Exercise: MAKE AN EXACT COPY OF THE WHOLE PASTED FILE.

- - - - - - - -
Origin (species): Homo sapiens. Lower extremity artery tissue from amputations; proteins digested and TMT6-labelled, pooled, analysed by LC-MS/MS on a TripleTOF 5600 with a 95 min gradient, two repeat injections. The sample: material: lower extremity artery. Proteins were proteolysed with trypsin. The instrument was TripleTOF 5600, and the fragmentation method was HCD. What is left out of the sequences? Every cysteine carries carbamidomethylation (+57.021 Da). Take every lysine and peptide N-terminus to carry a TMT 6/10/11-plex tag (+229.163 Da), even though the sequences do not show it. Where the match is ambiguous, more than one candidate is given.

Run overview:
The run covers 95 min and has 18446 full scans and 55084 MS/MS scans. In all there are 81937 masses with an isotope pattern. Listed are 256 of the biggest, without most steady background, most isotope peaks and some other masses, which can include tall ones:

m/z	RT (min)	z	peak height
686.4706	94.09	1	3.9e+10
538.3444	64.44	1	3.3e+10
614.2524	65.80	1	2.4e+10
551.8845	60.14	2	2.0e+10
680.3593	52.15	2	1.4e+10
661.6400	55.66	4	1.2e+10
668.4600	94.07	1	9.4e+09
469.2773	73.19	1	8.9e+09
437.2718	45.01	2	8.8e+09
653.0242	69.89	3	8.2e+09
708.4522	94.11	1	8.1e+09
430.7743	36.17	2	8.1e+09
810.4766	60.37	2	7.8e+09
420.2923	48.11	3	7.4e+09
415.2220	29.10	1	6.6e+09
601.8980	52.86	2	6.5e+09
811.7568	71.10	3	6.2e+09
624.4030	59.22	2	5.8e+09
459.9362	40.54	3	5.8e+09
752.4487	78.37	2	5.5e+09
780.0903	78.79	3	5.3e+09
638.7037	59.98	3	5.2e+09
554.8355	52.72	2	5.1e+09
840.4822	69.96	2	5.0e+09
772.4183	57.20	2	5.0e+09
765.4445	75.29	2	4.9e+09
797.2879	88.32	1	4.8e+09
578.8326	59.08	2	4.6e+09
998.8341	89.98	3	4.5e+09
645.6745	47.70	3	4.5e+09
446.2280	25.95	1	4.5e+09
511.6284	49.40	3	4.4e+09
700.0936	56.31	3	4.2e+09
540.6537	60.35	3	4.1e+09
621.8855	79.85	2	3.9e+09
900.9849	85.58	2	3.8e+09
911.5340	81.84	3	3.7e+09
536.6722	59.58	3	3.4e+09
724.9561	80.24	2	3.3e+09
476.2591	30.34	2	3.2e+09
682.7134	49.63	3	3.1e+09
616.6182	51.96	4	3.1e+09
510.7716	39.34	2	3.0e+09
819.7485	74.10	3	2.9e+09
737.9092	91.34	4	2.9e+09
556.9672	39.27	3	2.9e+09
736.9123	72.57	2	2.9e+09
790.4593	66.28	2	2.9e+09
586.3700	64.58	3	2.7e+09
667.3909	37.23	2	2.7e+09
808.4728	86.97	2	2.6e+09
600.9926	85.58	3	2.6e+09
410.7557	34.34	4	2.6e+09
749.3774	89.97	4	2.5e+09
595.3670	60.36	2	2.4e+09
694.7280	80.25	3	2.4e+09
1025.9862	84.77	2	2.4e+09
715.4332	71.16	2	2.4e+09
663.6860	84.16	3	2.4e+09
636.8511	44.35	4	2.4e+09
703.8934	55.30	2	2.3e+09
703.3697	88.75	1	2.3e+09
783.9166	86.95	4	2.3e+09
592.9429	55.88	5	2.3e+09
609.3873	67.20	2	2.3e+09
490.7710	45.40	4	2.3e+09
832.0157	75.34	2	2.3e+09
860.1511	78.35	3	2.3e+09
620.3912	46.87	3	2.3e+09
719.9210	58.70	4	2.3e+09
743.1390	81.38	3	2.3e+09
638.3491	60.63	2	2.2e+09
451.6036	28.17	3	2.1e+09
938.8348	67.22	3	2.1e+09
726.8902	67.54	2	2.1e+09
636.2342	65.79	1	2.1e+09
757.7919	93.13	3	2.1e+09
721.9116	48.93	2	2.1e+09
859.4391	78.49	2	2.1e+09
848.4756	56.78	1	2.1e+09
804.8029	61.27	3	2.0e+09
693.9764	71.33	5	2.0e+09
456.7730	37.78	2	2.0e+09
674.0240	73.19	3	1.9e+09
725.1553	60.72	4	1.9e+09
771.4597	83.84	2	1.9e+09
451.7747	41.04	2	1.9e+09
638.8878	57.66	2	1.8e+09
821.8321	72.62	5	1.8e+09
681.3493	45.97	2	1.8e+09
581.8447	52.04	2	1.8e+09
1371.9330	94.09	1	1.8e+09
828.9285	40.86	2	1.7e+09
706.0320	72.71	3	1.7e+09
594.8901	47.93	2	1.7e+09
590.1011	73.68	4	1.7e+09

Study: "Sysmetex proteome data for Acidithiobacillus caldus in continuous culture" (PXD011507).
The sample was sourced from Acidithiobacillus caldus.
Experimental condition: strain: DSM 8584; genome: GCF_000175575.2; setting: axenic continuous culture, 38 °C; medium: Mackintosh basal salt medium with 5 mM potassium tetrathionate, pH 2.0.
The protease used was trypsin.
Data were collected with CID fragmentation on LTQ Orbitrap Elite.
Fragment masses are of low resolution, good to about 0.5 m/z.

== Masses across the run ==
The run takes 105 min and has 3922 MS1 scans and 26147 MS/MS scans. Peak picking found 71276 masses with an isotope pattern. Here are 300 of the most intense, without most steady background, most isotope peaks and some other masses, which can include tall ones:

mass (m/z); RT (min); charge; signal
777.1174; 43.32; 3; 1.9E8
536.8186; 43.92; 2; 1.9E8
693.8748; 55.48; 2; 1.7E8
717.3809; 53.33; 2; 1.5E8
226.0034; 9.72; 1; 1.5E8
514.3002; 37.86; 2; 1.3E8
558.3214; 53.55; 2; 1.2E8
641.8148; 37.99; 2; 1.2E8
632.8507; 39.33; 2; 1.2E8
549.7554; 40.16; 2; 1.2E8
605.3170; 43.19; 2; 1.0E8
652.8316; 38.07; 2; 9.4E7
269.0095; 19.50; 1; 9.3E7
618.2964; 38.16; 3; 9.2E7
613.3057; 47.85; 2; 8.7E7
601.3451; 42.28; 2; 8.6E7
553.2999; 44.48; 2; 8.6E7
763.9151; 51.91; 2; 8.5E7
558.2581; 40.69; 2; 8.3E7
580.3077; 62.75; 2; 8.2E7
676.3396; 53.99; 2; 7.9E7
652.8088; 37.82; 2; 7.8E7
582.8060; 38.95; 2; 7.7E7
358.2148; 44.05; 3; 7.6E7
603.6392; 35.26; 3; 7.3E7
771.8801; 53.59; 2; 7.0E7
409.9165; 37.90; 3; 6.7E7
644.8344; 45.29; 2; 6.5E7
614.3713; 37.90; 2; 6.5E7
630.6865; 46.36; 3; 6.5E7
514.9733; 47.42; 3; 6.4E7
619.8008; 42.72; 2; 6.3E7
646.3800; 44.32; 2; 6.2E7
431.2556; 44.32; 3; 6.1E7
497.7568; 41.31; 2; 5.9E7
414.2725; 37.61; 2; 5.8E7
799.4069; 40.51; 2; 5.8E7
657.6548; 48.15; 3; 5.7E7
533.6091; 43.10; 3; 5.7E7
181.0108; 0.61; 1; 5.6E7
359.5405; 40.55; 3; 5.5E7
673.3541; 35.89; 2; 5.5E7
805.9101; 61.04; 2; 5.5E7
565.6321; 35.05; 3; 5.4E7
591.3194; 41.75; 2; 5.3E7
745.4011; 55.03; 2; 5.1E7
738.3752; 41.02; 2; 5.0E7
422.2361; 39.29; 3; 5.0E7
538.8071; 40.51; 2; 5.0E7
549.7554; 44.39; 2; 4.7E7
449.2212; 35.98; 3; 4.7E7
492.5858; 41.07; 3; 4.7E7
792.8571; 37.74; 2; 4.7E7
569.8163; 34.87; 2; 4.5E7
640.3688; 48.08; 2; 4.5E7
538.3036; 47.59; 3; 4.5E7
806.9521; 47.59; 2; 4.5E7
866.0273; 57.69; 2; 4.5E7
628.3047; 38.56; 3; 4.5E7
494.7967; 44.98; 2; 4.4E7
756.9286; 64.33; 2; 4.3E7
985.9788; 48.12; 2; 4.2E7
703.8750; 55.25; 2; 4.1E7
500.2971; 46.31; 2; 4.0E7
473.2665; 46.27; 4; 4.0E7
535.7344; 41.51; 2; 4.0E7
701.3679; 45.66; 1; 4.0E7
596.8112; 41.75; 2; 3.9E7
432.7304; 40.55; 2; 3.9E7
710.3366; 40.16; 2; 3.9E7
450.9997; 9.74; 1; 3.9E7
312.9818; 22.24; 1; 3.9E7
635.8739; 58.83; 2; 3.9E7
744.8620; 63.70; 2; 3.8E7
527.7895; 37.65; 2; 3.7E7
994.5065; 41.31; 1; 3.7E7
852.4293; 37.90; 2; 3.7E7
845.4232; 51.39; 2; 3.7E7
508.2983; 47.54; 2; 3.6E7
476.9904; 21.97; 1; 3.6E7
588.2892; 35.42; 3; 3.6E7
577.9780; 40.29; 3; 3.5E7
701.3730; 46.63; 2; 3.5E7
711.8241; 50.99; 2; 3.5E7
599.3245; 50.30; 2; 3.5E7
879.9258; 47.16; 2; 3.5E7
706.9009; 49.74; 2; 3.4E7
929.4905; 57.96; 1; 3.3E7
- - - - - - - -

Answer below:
Origin (species): Homo sapiens. Lower extremity artery tissue from amputations; proteins digested and TMT6-labelled, pooled, analysed by LC-MS/MS on a TripleTOF 5600 with a 95 min gradient, two repeat injections. The sample: material: lower extremity artery. Proteins were proteolysed with trypsin. The instrument was TripleTOF 5600, and the fragmentation method was HCD. What is left out of the sequences? Every cysteine carries carbamidomethylation (+57.021 Da). Take every lysine and peptide N-terminus to carry a TMT 6/10/11-plex tag (+229.163 Da), even though the sequences do not show it. Where the match is ambiguous, more than one candidate is given.

Run overview:
The run covers 95 min and has 18446 full scans and 55084 MS/MS scans. In all there are 81937 masses with an isotope pattern. Listed are 256 of the biggest, without most steady background, most isotope peaks and some other masses, which can include tall ones:

m/z	RT (min)	z	peak height
686.4706	94.09	1	3.9e+10
538.3444	64.44	1	3.3e+10
614.2524	65.80	1	2.4e+10
551.8845	60.14	2	2.0e+10
680.3593	52.15	2	1.4e+10
661.6400	55.66	4	1.2e+10
668.4600	94.07	1	9.4e+09
469.2773	73.19	1	8.9e+09
437.2718	45.01	2	8.8e+09
653.0242	69.89	3	8.2e+09
708.4522	94.11	1	8.1e+09
430.7743	36.17	2	8.1e+09
810.4766	60.37	2	7.8e+09
420.2923	48.11	3	7.4e+09
415.2220	29.10	1	6.6e+09
601.8980	52.86	2	6.5e+09
811.7568	71.10	3	6.2e+09
624.4030	59.22	2	5.8e+09
459.9362	40.54	3	5.8e+09
752.4487	78.37	2	5.5e+09
780.0903	78.79	3	5.3e+09
638.7037	59.98	3	5.2e+09
554.8355	52.72	2	5.1e+09
840.4822	69.96	2	5.0e+09
772.4183	57.20	2	5.0e+09
765.4445	75.29	2	4.9e+09
797.2879	88.32	1	4.8e+09
578.8326	59.08	2	4.6e+09
998.8341	89.98	3	4.5e+09
645.6745	47.70	3	4.5e+09
446.2280	25.95	1	4.5e+09
511.6284	49.40	3	4.4e+09
700.0936	56.31	3	4.2e+09
540.6537	60.35	3	4.1e+09
621.8855	79.85	2	3.9e+09
900.9849	85.58	2	3.8e+09
911.5340	81.84	3	3.7e+09
536.6722	59.58	3	3.4e+09
724.9561	80.24	2	3.3e+09
476.2591	30.34	2	3.2e+09
682.7134	49.63	3	3.1e+09
616.6182	51.96	4	3.1e+09
510.7716	39.34	2	3.0e+09
819.7485	74.10	3	2.9e+09
737.9092	91.34	4	2.9e+09
556.9672	39.27	3	2.9e+09
736.9123	72.57	2	2.9e+09
790.4593	66.28	2	2.9e+09
586.3700	64.58	3	2.7e+09
667.3909	37.23	2	2.7e+09
808.4728	86.97	2	2.6e+09
600.9926	85.58	3	2.6e+09
410.7557	34.34	4	2.6e+09
749.3774	89.97	4	2.5e+09
595.3670	60.36	2	2.4e+09
694.7280	80.25	3	2.4e+09
1025.9862	84.77	2	2.4e+09
715.4332	71.16	2	2.4e+09
663.6860	84.16	3	2.4e+09
636.8511	44.35	4	2.4e+09
703.8934	55.30	2	2.3e+09
703.3697	88.75	1	2.3e+09
783.9166	86.95	4	2.3e+09
592.9429	55.88	5	2.3e+09
609.3873	67.20	2	2.3e+09
490.7710	45.40	4	2.3e+09
832.0157	75.34	2	2.3e+09
860.1511	78.35	3	2.3e+09
620.3912	46.87	3	2.3e+09
719.9210	58.70	4	2.3e+09
743.1390	81.38	3	2.3e+09
638.3491	60.63	2	2.2e+09
451.6036	28.17	3	2.1e+09
938.8348	67.22	3	2.1e+09
726.8902	67.54	2	2.1e+09
636.2342	65.79	1	2.1e+09
757.7919	93.13	3	2.1e+09
721.9116	48.93	2	2.1e+09
859.4391	78.49	2	2.1e+09
848.4756	56.78	1	2.1e+09
804.8029	61.27	3	2.0e+09
693.9764	71.33	5	2.0e+09
456.7730	37.78	2	2.0e+09
674.0240	73.19	3	1.9e+09
725.1553	60.72	4	1.9e+09
771.4597	83.84	2	1.9e+09
451.7747	41.04	2	1.9e+09
638.8878	57.66	2	1.8e+09
821.8321	72.62	5	1.8e+09
681.3493	45.97	2	1.8e+09
581.8447	52.04	2	1.8e+09
1371.9330	94.09	1	1.8e+09
828.9285	40.86	2	1.7e+09
706.0320	72.71	3	1.7e+09
594.8901	47.93	2	1.7e+09
590.1011	73.68	4	1.7e+09

Study: "Sysmetex proteome data for Acidithiobacillus caldus in continuous culture" (PXD011507).
The sample was sourced from Acidithiobacillus caldus.
Experimental condition: strain: DSM 8584; genome: GCF_000175575.2; setting: axenic continuous culture, 38 °C; medium: Mackintosh basal salt medium with 5 mM potassium tetrathionate, pH 2.0.
The protease used was trypsin.
Data were collected with CID fragmentation on LTQ Orbitrap Elite.
Fragment masses are of low resolution, good to about 0.5 m/z.

== Masses across the run ==
The run takes 105 min and has 3922 MS1 scans and 26147 MS/MS scans. Peak picking found 71276 masses with an isotope pattern. Here are 300 of the most intense, without most steady background, most isotope peaks and some other masses, which can include tall ones:

mass (m/z); RT (min); charge; signal
777.1174; 43.32; 3; 1.9E8
536.8186; 43.92; 2; 1.9E8
693.8748; 55.48; 2; 1.7E8
717.3809; 53.33; 2; 1.5E8
226.0034; 9.72; 1; 1.5E8
514.3002; 37.86; 2; 1.3E8
558.3214; 53.55; 2; 1.2E8
641.8148; 37.99; 2; 1.2E8
632.8507; 39.33; 2; 1.2E8
549.7554; 40.16; 2; 1.2E8
605.3170; 43.19; 2; 1.0E8
652.8316; 38.07; 2; 9.4E7
269.0095; 19.50; 1; 9.3E7
618.2964; 38.16; 3; 9.2E7
613.3057; 47.85; 2; 8.7E7
601.3451; 42.28; 2; 8.6E7
553.2999; 44.48; 2; 8.6E7
763.9151; 51.91; 2; 8.5E7
558.2581; 40.69; 2; 8.3E7
580.3077; 62.75; 2; 8.2E7
676.3396; 53.99; 2; 7.9E7
652.8088; 37.82; 2; 7.8E7
582.8060; 38.95; 2; 7.7E7
358.2148; 44.05; 3; 7.6E7
603.6392; 35.26; 3; 7.3E7
771.8801; 53.59; 2; 7.0E7
409.9165; 37.90; 3; 6.7E7
644.8344; 45.29; 2; 6.5E7
614.3713; 37.90; 2; 6.5E7
630.6865; 46.36; 3; 6.5E7
514.9733; 47.42; 3; 6.4E7
619.8008; 42.72; 2; 6.3E7
646.3800; 44.32; 2; 6.2E7
431.2556; 44.32; 3; 6.1E7
497.7568; 41.31; 2; 5.9E7
414.2725; 37.61; 2; 5.8E7
799.4069; 40.51; 2; 5.8E7
657.6548; 48.15; 3; 5.7E7
533.6091; 43.10; 3; 5.7E7
181.0108; 0.61; 1; 5.6E7
359.5405; 40.55; 3; 5.5E7
673.3541; 35.89; 2; 5.5E7
805.9101; 61.04; 2; 5.5E7
565.6321; 35.05; 3; 5.4E7
591.3194; 41.75; 2; 5.3E7
745.4011; 55.03; 2; 5.1E7
738.3752; 41.02; 2; 5.0E7
422.2361; 39.29; 3; 5.0E7
538.8071; 40.51; 2; 5.0E7
549.7554; 44.39; 2; 4.7E7
449.2212; 35.98; 3; 4.7E7
492.5858; 41.07; 3; 4.7E7
792.8571; 37.74; 2; 4.7E7
569.8163; 34.87; 2; 4.5E7
640.3688; 48.08; 2; 4.5E7
538.3036; 47.59; 3; 4.5E7
806.9521; 47.59; 2; 4.5E7
866.0273; 57.69; 2; 4.5E7
628.3047; 38.56; 3; 4.5E7
494.7967; 44.98; 2; 4.4E7
756.9286; 64.33; 2; 4.3E7
985.9788; 48.12; 2; 4.2E7
703.8750; 55.25; 2; 4.1E7
500.2971; 46.31; 2; 4.0E7
473.2665; 46.27; 4; 4.0E7
535.7344; 41.51; 2; 4.0E7
701.3679; 45.66; 1; 4.0E7
596.8112; 41.75; 2; 3.9E7
432.7304; 40.55; 2; 3.9E7
710.3366; 40.16; 2; 3.9E7
450.9997; 9.74; 1; 3.9E7
312.9818; 22.24; 1; 3.9E7
635.8739; 58.83; 2; 3.9E7
744.8620; 63.70; 2; 3.8E7
527.7895; 37.65; 2; 3.7E7
994.5065; 41.31; 1; 3.7E7
852.4293; 37.90; 2; 3.7E7
845.4232; 51.39; 2; 3.7E7
508.2983; 47.54; 2; 3.6E7
476.9904; 21.97; 1; 3.6E7
588.2892; 35.42; 3; 3.6E7
577.9780; 40.29; 3; 3.5E7
701.3730; 46.63; 2; 3.5E7
711.8241; 50.99; 2; 3.5E7
599.3245; 50.30; 2; 3.5E7
879.9258; 47.16; 2; 3.5E7
706.9009; 49.74; 2; 3.4E7
929.4905; 57.96; 1; 3.3E7